NASA is asking the scientific community to help it devise a relatively low-budget mission to Jupiter’s icy moon Europa.

The space agency announced April 28 that it has issued a Request for Information (RFI) officially seeking ideas from outside researchers for a mission to study Europa and its subsurface ocean for less than $1 billion, not including launch.

“This is an opportunity to hear from those creative teams that have ideas on how we can achieve the most science at minimum cost,” John Grunsfeld, associate administrator for NASA’s Science Mission Directorate at the agency’s headquarters in Washington, said in a statement.

“Europa is one of the most interesting sites in our solar system in the search for life beyond Earth,” Grunsfeld added. “The drive to explore Europa has stimulated not only scientific interest but also the ingenuity of engineers and scientists with innovative concepts.”

The deadline to submit ideas under the RFI is May 30, officials said.

At 3,100 kilometers wide, Europa is only slightly smaller than Earth’s moon. The jovian satellite harbors a large ocean of liquid water beneath its icy shell, providing a potential habitat for life as we know it.

Further, astronomers announced in December that they had detected a plume of water vapor erupting from Europa’s south polar region, suggesting that a mission to the moon may be able to collect samples from the ocean without even touching down.

NASA researchers have developed a number of Europa concept missions over the years, including one called the Europa Clipper that would perform multiple flybys of the moon. None of these is officially on the books, however. The Europa Clipper may be the frontrunner at the moment, but its estimated $2 billion price tag would have to come down considerably for it to get off the ground, space agency officials have said.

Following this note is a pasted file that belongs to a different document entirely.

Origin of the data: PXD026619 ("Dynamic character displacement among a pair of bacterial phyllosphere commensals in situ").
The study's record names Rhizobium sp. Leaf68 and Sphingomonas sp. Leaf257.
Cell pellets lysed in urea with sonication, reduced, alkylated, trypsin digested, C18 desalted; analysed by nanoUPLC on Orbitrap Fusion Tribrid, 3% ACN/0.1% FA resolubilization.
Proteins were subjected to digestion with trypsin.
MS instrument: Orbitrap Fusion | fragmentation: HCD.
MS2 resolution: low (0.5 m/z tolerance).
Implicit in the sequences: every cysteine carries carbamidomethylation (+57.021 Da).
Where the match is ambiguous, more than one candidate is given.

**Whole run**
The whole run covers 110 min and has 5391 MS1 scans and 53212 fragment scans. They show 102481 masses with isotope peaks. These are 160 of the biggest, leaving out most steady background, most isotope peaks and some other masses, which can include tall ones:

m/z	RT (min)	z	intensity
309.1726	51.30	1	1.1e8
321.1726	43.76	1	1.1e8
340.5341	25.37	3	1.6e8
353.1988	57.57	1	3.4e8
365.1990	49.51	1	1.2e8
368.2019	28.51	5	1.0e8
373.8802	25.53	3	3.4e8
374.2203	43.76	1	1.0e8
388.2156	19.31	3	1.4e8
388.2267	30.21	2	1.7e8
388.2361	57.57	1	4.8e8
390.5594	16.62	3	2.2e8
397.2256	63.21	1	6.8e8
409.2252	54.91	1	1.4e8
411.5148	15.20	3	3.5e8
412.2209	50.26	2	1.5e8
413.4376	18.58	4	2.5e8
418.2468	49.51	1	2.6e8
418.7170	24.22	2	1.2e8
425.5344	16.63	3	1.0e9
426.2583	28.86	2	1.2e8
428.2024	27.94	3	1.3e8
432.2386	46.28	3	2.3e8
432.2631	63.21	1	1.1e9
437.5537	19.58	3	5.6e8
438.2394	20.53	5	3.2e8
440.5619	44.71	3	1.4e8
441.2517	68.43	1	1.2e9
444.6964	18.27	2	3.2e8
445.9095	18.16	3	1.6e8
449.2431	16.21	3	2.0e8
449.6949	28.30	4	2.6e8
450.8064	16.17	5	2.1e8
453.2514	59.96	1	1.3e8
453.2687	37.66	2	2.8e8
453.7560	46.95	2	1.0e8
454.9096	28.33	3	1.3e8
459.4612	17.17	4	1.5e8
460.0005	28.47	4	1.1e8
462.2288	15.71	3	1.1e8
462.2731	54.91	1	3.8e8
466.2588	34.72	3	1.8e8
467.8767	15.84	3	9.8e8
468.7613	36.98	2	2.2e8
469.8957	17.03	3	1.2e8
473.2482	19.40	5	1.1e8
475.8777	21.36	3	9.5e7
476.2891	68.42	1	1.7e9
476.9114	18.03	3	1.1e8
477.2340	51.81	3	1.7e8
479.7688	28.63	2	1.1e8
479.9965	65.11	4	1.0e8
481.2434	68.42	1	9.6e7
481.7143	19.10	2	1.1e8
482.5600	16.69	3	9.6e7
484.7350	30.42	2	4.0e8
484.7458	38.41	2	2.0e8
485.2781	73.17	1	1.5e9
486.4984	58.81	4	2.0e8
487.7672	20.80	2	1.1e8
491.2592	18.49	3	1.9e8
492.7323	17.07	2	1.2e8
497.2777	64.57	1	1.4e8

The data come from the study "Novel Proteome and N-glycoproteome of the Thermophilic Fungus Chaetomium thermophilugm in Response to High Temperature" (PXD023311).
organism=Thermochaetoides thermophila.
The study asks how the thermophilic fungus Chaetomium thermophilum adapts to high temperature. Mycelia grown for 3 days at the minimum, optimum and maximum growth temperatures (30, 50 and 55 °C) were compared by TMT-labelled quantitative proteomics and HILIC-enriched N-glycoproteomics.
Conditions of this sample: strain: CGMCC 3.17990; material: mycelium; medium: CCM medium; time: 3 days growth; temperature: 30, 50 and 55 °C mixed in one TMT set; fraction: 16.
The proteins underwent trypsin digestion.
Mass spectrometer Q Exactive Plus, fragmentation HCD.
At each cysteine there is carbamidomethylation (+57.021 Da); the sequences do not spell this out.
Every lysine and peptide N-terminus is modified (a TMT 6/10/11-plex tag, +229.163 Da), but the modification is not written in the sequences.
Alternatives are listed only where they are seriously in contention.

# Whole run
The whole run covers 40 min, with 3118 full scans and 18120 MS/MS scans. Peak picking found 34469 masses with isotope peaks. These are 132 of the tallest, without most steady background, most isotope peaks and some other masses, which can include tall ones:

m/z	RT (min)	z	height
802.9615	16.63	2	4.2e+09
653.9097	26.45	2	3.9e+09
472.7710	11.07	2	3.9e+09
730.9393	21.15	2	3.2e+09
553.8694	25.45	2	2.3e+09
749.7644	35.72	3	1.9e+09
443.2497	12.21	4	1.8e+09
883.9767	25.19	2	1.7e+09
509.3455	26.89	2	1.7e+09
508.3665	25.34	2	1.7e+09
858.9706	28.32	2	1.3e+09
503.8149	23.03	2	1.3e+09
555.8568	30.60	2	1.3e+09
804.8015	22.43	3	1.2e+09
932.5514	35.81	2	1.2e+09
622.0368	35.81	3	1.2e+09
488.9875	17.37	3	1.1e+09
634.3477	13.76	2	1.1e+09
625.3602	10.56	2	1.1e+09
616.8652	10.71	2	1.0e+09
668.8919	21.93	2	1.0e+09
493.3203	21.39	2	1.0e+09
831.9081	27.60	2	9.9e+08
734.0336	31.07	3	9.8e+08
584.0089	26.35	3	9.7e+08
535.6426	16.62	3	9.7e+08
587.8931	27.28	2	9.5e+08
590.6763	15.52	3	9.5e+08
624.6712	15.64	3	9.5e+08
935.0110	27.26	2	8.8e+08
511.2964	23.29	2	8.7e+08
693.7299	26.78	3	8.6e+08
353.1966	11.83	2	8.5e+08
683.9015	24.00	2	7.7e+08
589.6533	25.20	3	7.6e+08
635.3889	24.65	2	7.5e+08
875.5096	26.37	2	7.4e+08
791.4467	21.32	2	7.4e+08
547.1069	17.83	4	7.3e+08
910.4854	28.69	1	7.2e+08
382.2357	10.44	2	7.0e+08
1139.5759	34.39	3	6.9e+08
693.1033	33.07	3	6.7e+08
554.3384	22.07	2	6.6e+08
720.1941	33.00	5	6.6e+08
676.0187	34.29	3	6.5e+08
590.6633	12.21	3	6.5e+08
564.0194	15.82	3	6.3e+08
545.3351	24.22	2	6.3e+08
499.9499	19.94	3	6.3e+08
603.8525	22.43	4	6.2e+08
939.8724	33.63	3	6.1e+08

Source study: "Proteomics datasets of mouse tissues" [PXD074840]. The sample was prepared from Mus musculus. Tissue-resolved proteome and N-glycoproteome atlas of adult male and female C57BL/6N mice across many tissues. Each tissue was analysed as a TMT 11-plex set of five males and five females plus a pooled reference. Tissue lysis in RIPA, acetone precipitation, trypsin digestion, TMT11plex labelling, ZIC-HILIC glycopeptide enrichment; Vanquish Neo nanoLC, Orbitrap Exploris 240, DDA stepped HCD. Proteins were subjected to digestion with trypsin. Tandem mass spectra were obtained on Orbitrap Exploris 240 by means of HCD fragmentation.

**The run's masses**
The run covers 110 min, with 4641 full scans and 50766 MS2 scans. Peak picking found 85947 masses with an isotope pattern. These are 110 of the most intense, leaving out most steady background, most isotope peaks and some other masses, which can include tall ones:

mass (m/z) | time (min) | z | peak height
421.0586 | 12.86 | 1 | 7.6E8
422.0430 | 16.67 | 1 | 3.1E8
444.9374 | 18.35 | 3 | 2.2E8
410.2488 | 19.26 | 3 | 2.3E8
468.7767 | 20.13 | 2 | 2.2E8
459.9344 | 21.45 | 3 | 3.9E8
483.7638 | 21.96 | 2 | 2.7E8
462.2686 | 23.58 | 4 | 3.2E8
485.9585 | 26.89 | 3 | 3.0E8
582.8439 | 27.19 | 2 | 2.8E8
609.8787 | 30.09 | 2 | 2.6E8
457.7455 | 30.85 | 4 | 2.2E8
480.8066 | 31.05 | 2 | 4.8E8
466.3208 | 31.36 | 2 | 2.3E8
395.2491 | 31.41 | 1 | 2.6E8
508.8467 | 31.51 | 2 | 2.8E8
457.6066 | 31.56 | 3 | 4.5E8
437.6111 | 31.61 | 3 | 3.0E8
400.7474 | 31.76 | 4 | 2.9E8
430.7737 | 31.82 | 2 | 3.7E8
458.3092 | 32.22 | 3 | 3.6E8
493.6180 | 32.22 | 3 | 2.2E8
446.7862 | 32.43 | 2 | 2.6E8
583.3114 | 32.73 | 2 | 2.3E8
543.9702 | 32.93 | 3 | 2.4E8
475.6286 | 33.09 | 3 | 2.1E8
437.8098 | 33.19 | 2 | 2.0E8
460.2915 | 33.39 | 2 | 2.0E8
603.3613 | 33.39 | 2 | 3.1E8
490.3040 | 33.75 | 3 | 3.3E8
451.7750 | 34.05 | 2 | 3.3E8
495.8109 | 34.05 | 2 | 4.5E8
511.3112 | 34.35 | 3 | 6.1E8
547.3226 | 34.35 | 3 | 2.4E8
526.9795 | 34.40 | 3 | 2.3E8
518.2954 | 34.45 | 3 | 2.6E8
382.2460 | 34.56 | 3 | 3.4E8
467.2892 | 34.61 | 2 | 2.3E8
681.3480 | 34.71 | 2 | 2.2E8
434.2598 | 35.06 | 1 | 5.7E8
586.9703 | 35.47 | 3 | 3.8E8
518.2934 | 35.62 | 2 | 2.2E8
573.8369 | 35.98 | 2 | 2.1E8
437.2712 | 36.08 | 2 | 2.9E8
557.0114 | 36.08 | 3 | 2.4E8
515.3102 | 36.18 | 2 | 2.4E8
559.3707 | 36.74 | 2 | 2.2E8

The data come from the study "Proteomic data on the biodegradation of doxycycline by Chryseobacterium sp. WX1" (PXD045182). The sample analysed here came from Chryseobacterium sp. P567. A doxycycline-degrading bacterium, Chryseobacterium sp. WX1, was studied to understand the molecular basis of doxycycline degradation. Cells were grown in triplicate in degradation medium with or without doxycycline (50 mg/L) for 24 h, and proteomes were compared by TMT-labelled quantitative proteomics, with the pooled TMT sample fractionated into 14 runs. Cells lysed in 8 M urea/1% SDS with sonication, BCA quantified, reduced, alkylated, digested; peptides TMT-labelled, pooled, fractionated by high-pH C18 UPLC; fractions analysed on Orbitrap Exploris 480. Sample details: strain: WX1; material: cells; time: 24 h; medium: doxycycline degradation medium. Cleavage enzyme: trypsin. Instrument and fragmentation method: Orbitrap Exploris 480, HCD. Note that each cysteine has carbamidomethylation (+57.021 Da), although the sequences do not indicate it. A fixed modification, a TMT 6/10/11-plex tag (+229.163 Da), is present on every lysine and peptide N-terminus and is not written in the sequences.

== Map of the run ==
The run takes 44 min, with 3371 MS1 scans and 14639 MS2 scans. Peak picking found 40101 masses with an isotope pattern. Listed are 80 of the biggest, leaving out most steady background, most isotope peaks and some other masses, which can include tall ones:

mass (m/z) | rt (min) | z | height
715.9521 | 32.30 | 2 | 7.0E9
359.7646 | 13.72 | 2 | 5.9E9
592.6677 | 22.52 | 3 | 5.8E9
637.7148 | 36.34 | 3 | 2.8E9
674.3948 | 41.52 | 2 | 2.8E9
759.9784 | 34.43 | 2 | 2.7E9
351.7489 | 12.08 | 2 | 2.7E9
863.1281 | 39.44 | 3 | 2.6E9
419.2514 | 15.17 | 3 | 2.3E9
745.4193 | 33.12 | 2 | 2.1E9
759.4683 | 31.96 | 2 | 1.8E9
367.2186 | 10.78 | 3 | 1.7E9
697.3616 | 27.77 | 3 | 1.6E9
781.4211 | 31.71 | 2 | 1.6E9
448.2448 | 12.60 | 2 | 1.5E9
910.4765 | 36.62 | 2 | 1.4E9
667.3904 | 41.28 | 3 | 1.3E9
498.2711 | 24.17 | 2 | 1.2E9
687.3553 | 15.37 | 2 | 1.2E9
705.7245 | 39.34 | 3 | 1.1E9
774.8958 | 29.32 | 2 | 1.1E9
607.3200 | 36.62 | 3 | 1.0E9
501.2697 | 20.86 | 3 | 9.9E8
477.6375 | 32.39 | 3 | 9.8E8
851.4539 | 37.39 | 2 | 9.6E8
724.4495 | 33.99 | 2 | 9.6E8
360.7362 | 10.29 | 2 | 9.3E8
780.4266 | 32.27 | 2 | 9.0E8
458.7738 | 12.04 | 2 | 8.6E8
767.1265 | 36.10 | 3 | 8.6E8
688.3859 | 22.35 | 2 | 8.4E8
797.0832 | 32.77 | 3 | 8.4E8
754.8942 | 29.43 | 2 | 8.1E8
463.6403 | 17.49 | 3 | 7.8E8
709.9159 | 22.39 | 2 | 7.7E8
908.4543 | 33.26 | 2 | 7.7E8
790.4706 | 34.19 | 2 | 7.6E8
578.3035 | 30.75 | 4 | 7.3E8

But the space agency has gotten some money to help develop technologies needed for a Europa mission. Congress appropriated $80 million for this purpose last year, and the White House is seeking $15 million more in its 2015 budget request. House appropriators would like to bump that figure to $100 million. 

NASA officials have said that they hope to launch a Europa mission in the mid-2020s. If that happens, the mission would follow closely on the heels of Europe’s Jupiter Icy moons Explorer mission, or JUICE, which is currently scheduled to blast off in 2022 to study the jovian satellites Callisto and Ganymede in addition to Europa.